Fertty International – Spain

The COVID -19 has essentially changed the patent’s flow in the ART centers all around the World.

We experience the lack of knowledge and information how aggressive the virus can behave towards reproductive system and the fetus. We may hardly advise if it safe to extend the breastfeeding during the pandemic period. Despite the recent RCOG Guidance on COVID -19, published on 09 March, saying: «Pregnant women do not appear to be more susceptible to the consequences of coronavirus than the general population and there is no evidence that the virus can pass to a baby during pregnancy…and at the moment there is no evidence that the virus can be carried in breast milk» most of patients are keep on canceling their planned treatments, stimulations and embryo transfers.

These factors may definitely lead to decreasing in demand for Egg Donation programs as well. Clinics are less motivated to invite egg donors and initiate new protocols of stimulations.
Those countries that declared the national emergency or just support the quarantine activities should also reduce the number of visitors in their clinics for the purposes of virus spreading protection, which badly effects the new donor’s recruitment either.

Nevertheless, owning a largest European egg cryo bank NGC is always ready to provide patients with frozen eggs, which helps a lot in case of «fresh» stimulations absence.

As a resource – egg donors are not decreasing even in periods of pandemic War, they are still willing to donate and get their compensations. However low demand dictates low supply nowadays for sure.

Dr. Diana Lobzeva
The head of NGC Clinic international unit – Russia

The Coronavirus outbreak has impacted on the fertility field like every other industry or activity. Clinics have responded quickly and have been sharing updates on the outbreak and its effect on services as and when they are available. In the short term we just do not know how long this outbreak will last and how it will continue to affect our daily lives. It will end however and when this moment does happen I think we will see a very large uptake and demand for fertility treatments. We are urging people to use any time they have to continue to research all their treatment options; contact clinics during this downtime; speak to those who will be responsible for their care once clinics return to some form of normality and even get ready for treatment by undergoing preparatory tests and scans if at all possible.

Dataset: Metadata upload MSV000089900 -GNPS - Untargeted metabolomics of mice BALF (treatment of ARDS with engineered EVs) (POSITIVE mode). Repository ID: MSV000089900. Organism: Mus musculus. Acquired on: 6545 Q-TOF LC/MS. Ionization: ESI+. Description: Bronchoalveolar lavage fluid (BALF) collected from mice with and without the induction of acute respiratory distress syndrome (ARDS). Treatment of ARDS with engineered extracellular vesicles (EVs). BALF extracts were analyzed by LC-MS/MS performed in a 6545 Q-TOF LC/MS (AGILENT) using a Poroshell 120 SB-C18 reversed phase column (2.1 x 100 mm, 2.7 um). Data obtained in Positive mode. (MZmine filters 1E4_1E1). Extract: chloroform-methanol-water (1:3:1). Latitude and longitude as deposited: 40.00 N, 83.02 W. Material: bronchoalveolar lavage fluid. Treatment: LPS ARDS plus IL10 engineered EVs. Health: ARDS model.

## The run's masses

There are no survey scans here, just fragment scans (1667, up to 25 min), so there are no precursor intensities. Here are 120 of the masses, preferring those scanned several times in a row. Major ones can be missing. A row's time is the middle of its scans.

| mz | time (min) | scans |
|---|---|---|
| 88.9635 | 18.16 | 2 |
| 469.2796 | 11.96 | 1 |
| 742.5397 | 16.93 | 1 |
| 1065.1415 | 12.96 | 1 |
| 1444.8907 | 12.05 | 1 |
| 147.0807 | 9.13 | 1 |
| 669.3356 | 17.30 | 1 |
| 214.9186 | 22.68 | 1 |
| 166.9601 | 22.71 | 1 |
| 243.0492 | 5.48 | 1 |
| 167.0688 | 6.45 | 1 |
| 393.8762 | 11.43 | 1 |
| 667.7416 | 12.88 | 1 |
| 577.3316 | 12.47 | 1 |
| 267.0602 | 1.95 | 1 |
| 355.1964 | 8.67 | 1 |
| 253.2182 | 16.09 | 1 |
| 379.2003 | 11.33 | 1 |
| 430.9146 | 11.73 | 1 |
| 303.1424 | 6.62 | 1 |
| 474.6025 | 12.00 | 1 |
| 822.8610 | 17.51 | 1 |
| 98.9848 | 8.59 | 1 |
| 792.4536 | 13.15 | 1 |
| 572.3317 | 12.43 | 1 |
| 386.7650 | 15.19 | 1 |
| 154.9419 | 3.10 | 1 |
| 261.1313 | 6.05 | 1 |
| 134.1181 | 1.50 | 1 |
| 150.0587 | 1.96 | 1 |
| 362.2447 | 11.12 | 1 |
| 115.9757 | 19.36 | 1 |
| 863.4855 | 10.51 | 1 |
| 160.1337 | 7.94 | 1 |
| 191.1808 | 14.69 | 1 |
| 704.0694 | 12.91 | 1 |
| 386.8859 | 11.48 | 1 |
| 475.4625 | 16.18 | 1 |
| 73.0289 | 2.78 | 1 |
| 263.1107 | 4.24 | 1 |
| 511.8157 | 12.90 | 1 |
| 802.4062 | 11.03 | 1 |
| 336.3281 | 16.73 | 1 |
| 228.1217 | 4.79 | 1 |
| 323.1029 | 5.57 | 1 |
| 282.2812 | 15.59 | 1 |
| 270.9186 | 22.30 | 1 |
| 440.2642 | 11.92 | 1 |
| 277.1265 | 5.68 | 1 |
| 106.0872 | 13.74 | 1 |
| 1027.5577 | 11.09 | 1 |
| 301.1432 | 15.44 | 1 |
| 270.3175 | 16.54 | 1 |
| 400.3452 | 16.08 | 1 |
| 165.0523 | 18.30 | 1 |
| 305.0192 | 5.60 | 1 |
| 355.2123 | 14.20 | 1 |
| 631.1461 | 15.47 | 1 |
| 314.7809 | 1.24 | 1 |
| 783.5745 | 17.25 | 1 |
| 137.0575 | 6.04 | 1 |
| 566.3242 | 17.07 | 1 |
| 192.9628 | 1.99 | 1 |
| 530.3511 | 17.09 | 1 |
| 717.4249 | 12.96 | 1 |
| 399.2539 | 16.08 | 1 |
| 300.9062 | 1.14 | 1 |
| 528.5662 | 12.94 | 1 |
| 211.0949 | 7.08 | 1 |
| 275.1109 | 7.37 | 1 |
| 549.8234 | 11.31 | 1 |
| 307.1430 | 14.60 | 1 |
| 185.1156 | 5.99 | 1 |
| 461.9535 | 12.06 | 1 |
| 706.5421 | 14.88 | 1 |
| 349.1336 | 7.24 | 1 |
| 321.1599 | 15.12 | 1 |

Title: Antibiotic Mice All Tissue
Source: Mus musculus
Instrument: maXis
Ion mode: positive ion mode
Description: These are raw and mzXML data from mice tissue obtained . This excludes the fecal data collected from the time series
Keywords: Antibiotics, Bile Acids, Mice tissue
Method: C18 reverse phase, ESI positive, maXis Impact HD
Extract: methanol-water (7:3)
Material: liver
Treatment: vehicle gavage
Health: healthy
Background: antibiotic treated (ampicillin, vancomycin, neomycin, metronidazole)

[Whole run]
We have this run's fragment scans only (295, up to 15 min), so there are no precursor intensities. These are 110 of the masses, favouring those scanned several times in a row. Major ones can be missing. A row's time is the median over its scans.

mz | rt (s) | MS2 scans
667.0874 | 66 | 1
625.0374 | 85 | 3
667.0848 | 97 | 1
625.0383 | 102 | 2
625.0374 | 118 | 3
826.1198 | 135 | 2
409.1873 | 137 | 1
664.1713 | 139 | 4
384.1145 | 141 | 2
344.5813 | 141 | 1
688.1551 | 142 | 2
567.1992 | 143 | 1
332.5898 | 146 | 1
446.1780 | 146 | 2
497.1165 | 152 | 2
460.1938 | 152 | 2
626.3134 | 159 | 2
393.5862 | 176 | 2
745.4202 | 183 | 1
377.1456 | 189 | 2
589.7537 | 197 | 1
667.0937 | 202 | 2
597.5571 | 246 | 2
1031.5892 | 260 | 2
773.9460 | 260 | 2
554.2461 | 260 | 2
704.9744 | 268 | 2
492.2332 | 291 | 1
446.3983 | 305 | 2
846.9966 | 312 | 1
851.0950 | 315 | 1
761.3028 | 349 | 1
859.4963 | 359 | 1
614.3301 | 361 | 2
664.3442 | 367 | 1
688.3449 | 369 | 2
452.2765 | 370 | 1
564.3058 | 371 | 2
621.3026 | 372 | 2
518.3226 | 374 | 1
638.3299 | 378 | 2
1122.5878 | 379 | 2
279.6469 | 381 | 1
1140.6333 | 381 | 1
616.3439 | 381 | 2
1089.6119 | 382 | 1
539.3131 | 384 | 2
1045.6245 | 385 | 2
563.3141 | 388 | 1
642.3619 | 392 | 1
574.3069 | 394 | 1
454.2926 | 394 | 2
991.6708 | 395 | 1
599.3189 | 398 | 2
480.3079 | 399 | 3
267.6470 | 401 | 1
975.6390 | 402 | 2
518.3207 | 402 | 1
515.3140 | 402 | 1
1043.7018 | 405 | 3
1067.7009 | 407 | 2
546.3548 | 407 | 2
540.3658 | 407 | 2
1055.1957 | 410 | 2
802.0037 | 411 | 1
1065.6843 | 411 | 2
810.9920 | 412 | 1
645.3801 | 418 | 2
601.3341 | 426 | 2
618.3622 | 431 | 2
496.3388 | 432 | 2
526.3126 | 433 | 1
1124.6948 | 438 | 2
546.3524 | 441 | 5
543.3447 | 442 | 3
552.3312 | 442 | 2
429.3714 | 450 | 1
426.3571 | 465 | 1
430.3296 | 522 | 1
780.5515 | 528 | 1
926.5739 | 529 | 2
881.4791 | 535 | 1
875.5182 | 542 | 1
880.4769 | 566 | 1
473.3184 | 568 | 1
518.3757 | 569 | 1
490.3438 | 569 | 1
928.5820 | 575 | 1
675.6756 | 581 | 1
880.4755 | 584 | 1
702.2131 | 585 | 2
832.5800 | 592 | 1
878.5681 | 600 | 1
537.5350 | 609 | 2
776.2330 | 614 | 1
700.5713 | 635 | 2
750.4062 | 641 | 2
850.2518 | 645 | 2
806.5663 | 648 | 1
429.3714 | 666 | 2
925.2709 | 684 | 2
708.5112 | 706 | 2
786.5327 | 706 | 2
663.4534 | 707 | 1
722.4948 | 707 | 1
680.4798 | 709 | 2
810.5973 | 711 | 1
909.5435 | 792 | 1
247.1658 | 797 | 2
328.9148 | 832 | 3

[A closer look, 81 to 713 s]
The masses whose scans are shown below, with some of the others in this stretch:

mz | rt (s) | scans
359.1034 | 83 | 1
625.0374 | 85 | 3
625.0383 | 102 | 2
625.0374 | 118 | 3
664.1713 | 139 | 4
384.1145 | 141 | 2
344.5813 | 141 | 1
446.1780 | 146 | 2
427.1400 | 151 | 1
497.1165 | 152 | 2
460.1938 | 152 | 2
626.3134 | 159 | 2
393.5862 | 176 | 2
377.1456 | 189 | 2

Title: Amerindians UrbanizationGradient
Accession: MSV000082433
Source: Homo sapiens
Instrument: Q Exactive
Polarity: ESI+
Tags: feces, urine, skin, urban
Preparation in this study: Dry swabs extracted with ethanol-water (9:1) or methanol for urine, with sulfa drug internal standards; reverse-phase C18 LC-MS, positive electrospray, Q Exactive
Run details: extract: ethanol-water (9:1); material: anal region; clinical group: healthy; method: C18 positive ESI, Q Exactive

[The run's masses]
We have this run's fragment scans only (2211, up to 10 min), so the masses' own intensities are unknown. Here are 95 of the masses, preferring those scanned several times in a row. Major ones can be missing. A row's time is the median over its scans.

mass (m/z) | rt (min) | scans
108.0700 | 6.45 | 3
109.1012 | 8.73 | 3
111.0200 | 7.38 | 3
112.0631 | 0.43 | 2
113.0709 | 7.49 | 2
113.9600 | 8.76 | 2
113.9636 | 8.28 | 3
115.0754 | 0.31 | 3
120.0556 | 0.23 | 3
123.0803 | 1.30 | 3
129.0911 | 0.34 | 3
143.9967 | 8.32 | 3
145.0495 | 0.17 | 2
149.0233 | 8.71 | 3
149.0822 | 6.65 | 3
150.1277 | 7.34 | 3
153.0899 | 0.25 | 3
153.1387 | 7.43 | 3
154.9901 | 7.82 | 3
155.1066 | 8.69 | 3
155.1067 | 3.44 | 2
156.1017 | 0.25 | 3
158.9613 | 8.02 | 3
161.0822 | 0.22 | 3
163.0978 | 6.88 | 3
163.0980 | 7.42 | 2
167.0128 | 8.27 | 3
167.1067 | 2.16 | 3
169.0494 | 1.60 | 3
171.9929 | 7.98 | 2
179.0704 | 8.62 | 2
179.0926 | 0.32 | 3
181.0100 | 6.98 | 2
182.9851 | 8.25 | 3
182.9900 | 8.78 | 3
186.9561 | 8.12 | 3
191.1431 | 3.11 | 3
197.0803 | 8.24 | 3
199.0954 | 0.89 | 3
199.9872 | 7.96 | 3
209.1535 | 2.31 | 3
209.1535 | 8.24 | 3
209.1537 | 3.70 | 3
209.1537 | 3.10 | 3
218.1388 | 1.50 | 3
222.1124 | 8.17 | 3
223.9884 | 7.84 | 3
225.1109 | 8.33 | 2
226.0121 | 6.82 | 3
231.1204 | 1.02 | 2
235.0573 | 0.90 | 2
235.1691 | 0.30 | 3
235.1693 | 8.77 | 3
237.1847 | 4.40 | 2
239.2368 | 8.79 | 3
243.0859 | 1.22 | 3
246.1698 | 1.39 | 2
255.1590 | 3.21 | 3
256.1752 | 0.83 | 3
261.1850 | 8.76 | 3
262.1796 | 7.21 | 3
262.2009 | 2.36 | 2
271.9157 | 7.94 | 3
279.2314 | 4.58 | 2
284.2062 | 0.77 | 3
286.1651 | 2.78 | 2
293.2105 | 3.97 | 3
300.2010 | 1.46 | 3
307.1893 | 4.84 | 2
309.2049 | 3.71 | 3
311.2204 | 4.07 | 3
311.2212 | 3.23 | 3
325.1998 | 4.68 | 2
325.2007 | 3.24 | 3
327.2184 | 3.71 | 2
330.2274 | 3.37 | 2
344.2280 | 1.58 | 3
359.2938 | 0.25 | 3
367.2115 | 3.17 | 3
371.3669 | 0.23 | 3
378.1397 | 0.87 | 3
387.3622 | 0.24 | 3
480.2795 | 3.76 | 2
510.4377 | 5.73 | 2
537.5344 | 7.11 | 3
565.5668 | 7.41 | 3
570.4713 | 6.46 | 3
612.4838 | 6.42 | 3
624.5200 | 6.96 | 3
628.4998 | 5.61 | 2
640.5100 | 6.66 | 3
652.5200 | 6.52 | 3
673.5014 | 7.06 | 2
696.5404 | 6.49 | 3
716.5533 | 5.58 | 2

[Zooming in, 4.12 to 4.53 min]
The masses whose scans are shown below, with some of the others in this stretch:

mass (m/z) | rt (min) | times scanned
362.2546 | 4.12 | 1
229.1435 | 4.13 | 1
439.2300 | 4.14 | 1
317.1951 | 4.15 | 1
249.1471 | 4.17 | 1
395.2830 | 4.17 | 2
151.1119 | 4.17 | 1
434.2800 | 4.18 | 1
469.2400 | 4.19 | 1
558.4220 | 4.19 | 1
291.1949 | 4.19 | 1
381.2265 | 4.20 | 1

Unfortunately, infertility issues will not simply disappear – support and treatment services are responding to ever increasing numbers of individuals and couples seeking to address fertility problems. Coronavirus will have a major and lasting effect on people’s lives but those seeking help with their fertility journeys will still need the services offered by scientists, medics, nurses and support staff in fertility clinics and hospital long after the virus disappears.

It follows therefore that the number of patients seeking to address their fertility needs will continue to rise and I see no reason why many of them will continue to access the diverse range of treatments offered by clinics and hospitals across Europe.

Andrew Coutts
Managing Director
International Fertility Company

In conclusion, it is important to seek out reliable information and act on it. Be sceptical of implausible conspiracy theories or claims of “fake news” that dismiss recommendations from public health officials. Addressing the concerns surrounding the Coronavirus requires accessible, reliable, and frequently updated information; the best we can do is to look to the experts whose mission it is to protect public health.

IVF abroad, coronavirus and unanswered questions

According to the data gathered by in the period from January to August 2019, the most frequently chosen countries for IVF treatment with both own and donor eggs are 

At the point of publication, Spain and other European countries are confirming many coronavirus cases – and this number is going to increase quickly, that is for sure. Does it mean that the number of IVF patients travelling abroad will decline? Yes, again. What will be the response of the clinics? In the short term all but a few have closed their doors and we will wait to see if, when normality resumes whether they will adjust their policies, procedures and costs to both reassure and attract patients once more.

Share on facebook
Share on twitter
Share on reddit
Share on digg
Share on linkedin